China’s five-year interest-rate swaps climbed to the highest level in more than two weeks after a pickup in services output added to signs growth is gathering pace in the world’s second-largest economy.
The non-manufacturing Purchasing Managers’ Index was 56.2 in January, the highest since August, according to data released yesterday by the National Bureau of Statistics and China Federation of Logistics & Purchasing. A reading above 50 indicates expansion. The People’s Bank of China gauged demand for sales of 14-day reverse-repurchase contracts this week, according to a trader at a primary dealer required to bid at the auctions.
“There was better data on the economy, which brightens the outlook and bolsters risk appetite,” said Chen Qi, a Shanghai- based strategist at UBS Securities Co. “The PBOC will make sure they will provide enough liquidity ahead of the week-long Lunar New Year holiday” that begins Feb 11, she said.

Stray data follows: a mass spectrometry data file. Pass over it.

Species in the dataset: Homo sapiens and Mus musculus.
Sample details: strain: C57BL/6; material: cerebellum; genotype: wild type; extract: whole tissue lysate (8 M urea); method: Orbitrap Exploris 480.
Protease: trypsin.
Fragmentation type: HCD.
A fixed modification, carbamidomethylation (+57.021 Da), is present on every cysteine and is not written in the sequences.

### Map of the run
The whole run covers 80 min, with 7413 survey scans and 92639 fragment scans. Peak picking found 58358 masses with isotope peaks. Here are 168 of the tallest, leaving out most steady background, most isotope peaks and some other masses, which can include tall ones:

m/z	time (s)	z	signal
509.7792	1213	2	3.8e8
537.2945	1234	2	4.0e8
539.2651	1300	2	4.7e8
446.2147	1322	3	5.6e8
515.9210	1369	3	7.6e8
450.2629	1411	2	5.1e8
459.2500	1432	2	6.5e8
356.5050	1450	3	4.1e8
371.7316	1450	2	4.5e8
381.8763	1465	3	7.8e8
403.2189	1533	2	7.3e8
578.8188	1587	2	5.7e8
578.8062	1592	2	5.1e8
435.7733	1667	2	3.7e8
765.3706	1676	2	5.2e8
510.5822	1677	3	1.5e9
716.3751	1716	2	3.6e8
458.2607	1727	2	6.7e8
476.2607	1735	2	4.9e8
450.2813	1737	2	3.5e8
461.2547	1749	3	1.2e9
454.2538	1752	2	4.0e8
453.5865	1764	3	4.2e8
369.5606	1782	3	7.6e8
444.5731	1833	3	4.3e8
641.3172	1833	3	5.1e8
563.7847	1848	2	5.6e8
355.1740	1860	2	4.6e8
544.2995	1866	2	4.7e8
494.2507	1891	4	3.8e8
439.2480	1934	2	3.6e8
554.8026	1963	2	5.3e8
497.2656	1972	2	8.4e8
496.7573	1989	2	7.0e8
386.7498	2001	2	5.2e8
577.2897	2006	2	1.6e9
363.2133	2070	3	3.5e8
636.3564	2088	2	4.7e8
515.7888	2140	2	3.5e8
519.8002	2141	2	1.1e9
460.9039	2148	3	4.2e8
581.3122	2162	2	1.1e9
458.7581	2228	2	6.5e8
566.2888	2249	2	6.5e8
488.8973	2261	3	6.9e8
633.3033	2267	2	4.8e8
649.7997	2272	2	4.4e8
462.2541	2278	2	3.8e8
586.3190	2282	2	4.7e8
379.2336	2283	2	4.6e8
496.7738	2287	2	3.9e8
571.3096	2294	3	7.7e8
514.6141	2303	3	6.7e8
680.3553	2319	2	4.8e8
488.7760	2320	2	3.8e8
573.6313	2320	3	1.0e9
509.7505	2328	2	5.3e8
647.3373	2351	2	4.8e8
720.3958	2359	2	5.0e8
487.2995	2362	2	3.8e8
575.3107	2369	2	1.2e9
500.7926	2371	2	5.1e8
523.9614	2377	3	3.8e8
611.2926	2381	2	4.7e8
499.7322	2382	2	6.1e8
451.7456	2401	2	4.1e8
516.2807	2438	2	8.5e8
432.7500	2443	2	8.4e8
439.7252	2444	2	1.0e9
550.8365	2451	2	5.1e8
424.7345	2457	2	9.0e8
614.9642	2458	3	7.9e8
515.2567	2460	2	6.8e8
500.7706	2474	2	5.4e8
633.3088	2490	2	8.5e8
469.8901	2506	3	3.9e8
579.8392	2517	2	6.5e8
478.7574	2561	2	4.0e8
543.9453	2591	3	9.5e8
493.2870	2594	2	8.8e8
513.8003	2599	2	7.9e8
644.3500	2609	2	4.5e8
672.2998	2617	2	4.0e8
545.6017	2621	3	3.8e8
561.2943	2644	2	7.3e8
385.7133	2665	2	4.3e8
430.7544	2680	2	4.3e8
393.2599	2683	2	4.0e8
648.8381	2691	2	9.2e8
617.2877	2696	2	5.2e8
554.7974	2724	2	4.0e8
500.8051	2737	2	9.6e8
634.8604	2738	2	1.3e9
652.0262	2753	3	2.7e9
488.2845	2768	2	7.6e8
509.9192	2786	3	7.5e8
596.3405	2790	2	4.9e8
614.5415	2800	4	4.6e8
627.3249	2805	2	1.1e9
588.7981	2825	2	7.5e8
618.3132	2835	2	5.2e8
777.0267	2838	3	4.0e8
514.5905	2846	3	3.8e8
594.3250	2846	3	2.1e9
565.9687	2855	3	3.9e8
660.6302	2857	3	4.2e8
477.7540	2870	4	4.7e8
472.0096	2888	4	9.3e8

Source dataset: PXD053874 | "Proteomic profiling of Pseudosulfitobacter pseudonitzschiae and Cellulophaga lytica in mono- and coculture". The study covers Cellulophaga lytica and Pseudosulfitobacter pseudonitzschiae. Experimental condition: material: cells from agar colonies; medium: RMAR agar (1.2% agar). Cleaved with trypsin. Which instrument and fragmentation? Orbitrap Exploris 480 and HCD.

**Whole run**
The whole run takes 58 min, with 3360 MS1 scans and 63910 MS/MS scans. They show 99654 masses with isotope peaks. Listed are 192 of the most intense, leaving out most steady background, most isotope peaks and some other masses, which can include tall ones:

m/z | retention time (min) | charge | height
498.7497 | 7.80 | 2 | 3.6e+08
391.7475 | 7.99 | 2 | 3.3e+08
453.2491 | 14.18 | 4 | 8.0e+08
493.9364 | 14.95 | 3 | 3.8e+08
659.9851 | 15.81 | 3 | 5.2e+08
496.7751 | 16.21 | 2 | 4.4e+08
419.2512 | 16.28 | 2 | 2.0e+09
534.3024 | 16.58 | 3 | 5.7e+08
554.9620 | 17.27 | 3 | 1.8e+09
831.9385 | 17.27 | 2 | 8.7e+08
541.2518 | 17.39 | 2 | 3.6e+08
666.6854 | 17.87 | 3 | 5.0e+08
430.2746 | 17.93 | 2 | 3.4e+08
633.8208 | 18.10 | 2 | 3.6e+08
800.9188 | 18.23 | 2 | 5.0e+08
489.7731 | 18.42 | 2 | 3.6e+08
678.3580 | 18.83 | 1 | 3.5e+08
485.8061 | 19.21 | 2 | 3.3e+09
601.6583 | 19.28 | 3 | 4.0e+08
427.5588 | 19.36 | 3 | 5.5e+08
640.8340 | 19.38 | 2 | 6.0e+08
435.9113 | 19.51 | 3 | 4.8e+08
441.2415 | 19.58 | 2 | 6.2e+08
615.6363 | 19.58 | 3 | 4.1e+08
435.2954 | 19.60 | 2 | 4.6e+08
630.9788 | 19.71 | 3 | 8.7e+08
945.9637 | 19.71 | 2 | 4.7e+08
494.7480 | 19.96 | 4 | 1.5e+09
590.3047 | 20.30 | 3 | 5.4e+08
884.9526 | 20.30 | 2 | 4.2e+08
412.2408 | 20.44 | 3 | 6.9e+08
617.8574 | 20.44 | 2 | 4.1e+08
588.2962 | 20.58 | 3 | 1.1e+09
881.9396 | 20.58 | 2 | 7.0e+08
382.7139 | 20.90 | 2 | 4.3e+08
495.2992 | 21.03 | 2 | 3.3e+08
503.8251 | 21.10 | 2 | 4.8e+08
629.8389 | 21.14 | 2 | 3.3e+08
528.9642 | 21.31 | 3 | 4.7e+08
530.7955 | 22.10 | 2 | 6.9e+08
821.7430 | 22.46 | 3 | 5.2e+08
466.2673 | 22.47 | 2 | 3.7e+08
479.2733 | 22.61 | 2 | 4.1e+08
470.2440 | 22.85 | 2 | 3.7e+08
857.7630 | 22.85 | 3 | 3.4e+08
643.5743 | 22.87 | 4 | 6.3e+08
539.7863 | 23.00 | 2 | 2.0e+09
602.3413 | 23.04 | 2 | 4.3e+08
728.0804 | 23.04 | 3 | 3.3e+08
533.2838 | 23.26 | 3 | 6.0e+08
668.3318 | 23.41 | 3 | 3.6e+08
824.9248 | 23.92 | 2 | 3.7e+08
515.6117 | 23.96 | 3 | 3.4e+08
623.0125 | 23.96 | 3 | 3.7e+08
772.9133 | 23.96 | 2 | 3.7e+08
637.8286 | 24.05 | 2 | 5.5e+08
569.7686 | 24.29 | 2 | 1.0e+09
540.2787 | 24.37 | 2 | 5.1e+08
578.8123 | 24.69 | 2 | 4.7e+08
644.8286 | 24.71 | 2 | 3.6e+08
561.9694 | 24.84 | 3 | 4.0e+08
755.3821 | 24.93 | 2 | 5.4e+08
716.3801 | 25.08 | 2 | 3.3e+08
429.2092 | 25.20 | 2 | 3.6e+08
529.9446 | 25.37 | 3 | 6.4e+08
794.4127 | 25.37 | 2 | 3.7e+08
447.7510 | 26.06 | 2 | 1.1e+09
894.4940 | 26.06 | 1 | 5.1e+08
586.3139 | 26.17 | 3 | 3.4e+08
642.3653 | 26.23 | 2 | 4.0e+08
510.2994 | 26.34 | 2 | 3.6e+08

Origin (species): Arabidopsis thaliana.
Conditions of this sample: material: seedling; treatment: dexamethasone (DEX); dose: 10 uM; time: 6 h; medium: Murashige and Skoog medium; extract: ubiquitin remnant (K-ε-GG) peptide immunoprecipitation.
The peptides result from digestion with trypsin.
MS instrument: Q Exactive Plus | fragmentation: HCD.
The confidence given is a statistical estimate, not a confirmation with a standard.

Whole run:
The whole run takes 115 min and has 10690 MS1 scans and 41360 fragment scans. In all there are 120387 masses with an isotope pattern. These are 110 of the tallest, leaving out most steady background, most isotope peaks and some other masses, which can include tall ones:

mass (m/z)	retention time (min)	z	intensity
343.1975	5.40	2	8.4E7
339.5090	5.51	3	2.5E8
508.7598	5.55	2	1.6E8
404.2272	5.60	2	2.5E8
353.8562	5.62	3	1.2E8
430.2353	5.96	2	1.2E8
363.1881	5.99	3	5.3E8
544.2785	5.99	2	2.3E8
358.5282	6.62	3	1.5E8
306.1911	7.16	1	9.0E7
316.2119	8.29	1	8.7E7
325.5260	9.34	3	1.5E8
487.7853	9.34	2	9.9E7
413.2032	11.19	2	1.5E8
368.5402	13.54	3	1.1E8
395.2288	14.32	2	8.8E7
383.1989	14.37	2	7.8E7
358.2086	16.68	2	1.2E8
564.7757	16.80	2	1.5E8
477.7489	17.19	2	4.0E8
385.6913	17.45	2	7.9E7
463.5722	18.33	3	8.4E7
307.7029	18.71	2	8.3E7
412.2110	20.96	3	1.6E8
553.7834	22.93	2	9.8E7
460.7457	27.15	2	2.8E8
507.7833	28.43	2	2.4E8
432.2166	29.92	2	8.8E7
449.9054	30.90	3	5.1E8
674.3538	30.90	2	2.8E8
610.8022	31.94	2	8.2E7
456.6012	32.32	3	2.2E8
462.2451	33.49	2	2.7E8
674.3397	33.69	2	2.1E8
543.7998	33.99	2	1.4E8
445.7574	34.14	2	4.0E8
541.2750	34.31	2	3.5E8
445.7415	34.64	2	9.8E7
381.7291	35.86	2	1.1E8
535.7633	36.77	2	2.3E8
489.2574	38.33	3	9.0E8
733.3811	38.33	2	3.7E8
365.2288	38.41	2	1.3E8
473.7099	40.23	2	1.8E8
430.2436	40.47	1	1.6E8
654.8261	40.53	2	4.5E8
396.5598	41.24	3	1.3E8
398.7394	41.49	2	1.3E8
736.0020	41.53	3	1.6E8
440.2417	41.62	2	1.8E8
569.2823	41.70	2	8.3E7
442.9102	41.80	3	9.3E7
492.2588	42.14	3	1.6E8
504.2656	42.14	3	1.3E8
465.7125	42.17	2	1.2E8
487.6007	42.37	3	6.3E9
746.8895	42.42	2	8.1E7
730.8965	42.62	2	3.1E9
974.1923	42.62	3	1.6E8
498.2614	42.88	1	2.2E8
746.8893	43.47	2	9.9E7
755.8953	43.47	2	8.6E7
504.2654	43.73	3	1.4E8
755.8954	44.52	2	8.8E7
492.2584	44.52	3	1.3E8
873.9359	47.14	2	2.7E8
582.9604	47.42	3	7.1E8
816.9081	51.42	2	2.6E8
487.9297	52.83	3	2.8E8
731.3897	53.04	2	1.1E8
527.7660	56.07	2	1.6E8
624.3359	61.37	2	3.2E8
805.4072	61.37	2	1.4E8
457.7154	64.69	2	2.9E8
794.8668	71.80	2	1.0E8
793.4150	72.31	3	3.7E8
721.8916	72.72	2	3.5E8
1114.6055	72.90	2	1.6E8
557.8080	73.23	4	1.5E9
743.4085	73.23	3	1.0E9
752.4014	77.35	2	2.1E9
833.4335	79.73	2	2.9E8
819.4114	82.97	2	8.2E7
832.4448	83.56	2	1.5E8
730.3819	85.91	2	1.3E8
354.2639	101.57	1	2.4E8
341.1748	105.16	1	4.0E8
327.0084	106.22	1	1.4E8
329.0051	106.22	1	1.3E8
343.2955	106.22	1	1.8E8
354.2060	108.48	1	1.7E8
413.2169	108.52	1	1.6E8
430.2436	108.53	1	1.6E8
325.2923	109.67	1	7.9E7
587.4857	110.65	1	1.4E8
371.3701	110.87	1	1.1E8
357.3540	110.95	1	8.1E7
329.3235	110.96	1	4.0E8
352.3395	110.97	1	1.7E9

The five-year interest-rate swap, the fixed cost to receive the seven-day repurchase rate, climbed two basis points to 3.80 percent in Shanghai, according to data compiled by Bloomberg. The rate touched 3.83 percent, the highest since Jan. 16.
The central bank’s tendency to use short-term money-market operations to control borrowing costs means changes in lenders’ reserve-requirement ratios can be less frequent, according to a front-page commentary in today’s Financial News by Xu Shaofeng, who wasn’t identified. Ratios were last cut in May, which was the third reduction in six months.
The seven-day repurchase rate, a gauge of interbank funding availability, rose 14 basis points, or 0.14 percentage point, to 3.47 percent, according to a weighted average compiled by the National Interbank Funding Center. That was the sixth gain in a row, the longest run of increases since October.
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